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How to spend a few hours

Discussion in 'Open Discussion' started by ddb, Sep 29, 2010.

  1. I found this link and have spent hours looking at all the great photographs there. These photographers were probably shooting Speed Graphics with 4x5 slide film. Look at the perfect exposures - no digital manipulation, no dodging or burning - just spot on exposures. Also, look at the bottom of the page for more links.

    Captured: America in Color from 1939-1943 – Plog Photo Blog
    • Like Like x 5
  2. DDG

    DDG Mu-43 Regular

    Jul 15, 2010
    Good Lord, talk about "high dynamic range". Some...many of these pictures are astounding. Thank you.
  3. mauve

    mauve Mu-43 All-Pro

    Mar 9, 2010
    Paris, France
  4. silverbullet

    silverbullet Mu-43 Veteran

    Feb 10, 2010
    You want to shoot in 4x5?

    Just watch ebay, get an old Pola and this amazing conversion and off you go -

    forget the Mickey Mouse sensor of a m4/3.......:rofl:

  5. Streetshooter

    Streetshooter Administrator Emeritus

    Dec 15, 2009
    Phila, Pa USA
    I used to use small format cameras like 4x5 but the IQ didn't compare to my 8 x 10 or 11x14 Deardorffs....
  6. feppe

    feppe Mu-43 Regular

    Plenty of people shoot large format film even today, and manage to get perfect exposures right out of the camera. I know it's an alien concept these days for many, but still..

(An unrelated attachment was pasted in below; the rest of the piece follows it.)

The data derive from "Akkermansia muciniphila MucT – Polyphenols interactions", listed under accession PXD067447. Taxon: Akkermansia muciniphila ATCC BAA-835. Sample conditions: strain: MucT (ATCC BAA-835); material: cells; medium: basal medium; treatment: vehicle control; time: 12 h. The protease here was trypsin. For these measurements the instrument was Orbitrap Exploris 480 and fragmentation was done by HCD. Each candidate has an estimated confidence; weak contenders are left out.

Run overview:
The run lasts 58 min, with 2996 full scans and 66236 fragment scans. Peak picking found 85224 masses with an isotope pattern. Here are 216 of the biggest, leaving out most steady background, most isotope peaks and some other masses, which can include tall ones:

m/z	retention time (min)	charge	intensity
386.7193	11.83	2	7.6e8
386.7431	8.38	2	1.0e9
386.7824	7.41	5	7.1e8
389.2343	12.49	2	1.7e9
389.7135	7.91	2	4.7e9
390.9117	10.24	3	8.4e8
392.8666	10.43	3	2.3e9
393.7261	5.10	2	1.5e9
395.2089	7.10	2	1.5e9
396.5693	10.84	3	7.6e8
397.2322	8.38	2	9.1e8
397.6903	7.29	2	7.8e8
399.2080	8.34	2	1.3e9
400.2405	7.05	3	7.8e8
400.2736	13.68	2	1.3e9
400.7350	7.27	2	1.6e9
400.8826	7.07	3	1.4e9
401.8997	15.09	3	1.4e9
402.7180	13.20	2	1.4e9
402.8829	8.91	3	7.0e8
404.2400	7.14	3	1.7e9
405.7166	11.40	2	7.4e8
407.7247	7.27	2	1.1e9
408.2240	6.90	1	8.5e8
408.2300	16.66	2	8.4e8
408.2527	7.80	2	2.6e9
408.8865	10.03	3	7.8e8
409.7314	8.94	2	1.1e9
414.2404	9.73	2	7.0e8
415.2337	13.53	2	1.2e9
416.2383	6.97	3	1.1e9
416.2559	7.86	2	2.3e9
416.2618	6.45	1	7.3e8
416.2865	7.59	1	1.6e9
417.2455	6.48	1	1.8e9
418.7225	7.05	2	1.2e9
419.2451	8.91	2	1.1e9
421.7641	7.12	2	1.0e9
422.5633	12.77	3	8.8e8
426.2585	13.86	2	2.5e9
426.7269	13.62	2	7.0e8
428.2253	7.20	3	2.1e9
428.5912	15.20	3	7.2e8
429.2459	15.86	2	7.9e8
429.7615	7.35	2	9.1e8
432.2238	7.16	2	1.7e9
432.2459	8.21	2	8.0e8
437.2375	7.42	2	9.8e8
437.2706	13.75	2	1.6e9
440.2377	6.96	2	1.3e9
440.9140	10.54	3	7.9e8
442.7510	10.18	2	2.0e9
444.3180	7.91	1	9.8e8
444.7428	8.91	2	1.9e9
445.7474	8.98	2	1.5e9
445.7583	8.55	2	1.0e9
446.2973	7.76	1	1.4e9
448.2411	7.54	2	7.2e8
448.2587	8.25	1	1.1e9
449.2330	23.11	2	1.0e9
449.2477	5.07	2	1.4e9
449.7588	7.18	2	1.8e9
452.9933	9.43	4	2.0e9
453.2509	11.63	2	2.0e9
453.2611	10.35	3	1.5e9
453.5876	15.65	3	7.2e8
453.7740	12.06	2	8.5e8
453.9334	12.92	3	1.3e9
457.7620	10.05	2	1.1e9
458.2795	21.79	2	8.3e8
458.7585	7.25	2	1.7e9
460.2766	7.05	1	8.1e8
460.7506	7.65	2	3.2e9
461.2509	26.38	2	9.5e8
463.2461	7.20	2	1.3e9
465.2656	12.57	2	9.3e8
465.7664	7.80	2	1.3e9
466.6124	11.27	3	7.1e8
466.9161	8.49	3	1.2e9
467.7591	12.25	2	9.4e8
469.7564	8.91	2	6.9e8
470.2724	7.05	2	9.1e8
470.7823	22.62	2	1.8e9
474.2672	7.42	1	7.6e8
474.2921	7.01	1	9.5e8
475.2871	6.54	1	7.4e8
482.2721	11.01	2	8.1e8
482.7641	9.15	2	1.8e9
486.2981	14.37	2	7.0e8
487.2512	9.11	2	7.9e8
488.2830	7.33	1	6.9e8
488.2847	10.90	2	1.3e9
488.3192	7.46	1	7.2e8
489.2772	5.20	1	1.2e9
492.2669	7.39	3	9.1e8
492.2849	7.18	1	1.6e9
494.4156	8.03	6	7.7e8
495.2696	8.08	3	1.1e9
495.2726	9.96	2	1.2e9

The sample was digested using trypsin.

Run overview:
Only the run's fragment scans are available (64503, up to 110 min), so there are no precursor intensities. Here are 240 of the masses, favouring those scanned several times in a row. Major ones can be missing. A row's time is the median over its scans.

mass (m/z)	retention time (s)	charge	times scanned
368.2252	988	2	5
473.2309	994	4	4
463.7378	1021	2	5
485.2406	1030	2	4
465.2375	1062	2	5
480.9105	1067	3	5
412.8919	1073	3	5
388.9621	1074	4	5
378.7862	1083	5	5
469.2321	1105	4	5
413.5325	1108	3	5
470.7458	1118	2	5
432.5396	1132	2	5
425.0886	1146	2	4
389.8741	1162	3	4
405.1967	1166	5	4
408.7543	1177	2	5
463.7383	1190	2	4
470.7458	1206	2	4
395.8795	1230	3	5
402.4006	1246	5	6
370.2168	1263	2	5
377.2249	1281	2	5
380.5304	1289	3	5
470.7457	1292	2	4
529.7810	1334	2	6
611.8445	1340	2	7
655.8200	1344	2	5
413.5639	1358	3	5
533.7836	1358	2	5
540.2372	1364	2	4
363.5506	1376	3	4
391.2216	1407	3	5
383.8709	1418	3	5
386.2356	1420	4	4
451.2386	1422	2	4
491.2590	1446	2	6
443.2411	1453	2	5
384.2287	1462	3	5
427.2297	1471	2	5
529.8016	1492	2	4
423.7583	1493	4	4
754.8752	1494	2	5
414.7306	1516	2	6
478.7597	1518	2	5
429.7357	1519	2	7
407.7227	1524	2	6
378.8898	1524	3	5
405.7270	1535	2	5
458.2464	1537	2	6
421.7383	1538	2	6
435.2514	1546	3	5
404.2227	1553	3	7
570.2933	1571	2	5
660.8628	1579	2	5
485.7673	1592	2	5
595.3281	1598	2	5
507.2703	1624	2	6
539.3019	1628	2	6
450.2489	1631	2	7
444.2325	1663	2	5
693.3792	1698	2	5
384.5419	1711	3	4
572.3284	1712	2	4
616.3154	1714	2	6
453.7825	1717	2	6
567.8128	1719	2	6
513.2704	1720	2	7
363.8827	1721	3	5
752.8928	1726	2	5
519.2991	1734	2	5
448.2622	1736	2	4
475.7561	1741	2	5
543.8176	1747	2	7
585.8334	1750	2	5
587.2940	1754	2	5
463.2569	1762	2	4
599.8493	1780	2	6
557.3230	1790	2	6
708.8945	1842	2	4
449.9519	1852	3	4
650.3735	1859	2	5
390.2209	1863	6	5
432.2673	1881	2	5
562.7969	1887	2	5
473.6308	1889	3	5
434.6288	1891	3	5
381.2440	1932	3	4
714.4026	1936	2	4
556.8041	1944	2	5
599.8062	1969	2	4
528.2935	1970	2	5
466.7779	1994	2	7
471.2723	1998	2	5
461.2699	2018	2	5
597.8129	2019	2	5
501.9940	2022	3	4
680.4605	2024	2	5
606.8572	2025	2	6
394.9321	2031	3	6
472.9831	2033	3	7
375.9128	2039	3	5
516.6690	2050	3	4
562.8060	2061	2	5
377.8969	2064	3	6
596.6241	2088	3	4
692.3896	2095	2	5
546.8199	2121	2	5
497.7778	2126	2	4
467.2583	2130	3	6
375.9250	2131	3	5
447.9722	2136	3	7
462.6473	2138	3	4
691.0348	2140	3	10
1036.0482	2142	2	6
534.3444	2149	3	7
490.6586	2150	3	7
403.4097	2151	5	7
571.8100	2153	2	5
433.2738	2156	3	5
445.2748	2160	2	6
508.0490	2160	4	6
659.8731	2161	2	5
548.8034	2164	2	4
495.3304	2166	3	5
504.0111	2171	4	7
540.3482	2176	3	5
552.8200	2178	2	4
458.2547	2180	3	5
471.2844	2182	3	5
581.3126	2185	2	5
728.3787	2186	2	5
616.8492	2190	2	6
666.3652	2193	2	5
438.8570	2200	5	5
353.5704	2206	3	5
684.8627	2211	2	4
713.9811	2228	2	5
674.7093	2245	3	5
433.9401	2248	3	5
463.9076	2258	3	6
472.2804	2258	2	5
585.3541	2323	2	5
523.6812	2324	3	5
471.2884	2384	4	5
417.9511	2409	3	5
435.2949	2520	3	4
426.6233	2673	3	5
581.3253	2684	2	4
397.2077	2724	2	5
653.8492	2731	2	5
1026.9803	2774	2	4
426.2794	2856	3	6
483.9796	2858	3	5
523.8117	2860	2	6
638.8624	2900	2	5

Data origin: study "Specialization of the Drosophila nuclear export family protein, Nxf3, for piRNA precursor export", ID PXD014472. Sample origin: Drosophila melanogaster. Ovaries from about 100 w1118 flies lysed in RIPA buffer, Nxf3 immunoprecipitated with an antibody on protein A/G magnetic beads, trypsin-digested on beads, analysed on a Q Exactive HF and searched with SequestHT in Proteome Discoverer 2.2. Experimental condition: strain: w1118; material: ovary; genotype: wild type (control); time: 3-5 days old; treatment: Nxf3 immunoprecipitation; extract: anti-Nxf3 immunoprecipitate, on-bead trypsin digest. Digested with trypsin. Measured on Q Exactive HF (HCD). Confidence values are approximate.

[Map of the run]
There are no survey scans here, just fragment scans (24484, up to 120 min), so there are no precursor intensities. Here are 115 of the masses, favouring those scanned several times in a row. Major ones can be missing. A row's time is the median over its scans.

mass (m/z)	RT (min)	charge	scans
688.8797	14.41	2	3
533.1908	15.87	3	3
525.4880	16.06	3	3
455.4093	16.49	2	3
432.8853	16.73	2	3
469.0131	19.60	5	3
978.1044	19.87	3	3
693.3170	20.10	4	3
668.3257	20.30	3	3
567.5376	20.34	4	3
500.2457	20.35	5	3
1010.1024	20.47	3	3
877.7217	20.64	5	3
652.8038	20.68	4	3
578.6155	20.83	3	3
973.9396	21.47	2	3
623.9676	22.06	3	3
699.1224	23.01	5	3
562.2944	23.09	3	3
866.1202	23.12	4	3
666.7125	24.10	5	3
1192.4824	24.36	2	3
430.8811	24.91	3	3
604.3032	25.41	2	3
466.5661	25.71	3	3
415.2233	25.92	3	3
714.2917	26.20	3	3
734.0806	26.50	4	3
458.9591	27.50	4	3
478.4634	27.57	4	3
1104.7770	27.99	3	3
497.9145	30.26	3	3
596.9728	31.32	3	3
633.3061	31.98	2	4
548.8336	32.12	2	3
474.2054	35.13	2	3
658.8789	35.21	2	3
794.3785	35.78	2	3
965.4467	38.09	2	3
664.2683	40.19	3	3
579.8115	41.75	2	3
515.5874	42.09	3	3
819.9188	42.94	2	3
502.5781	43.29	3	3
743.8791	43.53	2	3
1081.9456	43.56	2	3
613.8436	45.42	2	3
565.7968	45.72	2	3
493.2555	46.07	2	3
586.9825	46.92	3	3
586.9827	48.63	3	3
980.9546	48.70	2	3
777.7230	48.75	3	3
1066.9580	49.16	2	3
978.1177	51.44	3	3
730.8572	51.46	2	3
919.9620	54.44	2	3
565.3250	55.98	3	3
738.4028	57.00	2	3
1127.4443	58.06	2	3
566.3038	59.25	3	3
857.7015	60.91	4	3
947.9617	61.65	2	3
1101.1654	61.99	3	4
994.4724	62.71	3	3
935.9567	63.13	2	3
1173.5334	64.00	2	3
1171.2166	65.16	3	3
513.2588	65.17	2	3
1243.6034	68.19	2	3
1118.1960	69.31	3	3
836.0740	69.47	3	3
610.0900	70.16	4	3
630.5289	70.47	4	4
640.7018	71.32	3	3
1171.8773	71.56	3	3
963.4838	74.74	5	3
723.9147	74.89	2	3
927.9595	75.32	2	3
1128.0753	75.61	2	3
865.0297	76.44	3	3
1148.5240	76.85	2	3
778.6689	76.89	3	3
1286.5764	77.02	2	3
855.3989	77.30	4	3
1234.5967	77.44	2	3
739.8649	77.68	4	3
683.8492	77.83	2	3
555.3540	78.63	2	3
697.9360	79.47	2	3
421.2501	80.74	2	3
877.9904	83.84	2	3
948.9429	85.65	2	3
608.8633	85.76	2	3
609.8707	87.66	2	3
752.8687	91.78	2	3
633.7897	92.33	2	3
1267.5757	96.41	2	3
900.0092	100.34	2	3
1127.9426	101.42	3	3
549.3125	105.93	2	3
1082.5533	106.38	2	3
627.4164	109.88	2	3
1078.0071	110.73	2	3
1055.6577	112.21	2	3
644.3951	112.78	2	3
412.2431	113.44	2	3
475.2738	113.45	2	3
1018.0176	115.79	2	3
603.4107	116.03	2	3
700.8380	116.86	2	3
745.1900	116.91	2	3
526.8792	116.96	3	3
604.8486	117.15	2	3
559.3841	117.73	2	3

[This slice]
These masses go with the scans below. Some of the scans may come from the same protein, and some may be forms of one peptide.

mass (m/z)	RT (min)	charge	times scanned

Also, here color photos from 40 years earlier.
  7. deirdre

    deirdre Mu-43 Top Veteran

    Aug 9, 2010
    A photo friend's boss shoots in 16 x 20.

    I can't imagine having a camera I'd need a trailer for. ;) 
  8. My goodness! What do you suppose a sheet of 16 x 20 film and the processing cost?
  9. deirdre

    deirdre Mu-43 Top Veteran

    Aug 9, 2010
    $84 for 10 sheets.

    He does his own processing, apparently, but it's still not cheap. On the other hand, think of the contact prints you could make!
  10. feppe

    feppe Mu-43 Regular

    Trailer, you were saying? :biggrin:
    • Like Like x 1
  11. Krang

    Krang Mu-43 Veteran

    Feb 19, 2010
  12. Tecpatl4

    Tecpatl4 Mu-43 Veteran

    Oct 16, 2010

    Think about it a different way. They were using fixed lens cameras, and although they had more options, they probably would only have 10 or 15 combinations of shutter speed and apature that they would routinely use, especially outdoors.There was no white balance, art modes, or lenses to worry about, so really there was very little to learn. Under those conditions it doesn't take long to be able to make almost perfect exposures just by estimating. My dad used to do it all the time. After 15 years as a police photographer he hardly ever used a meter.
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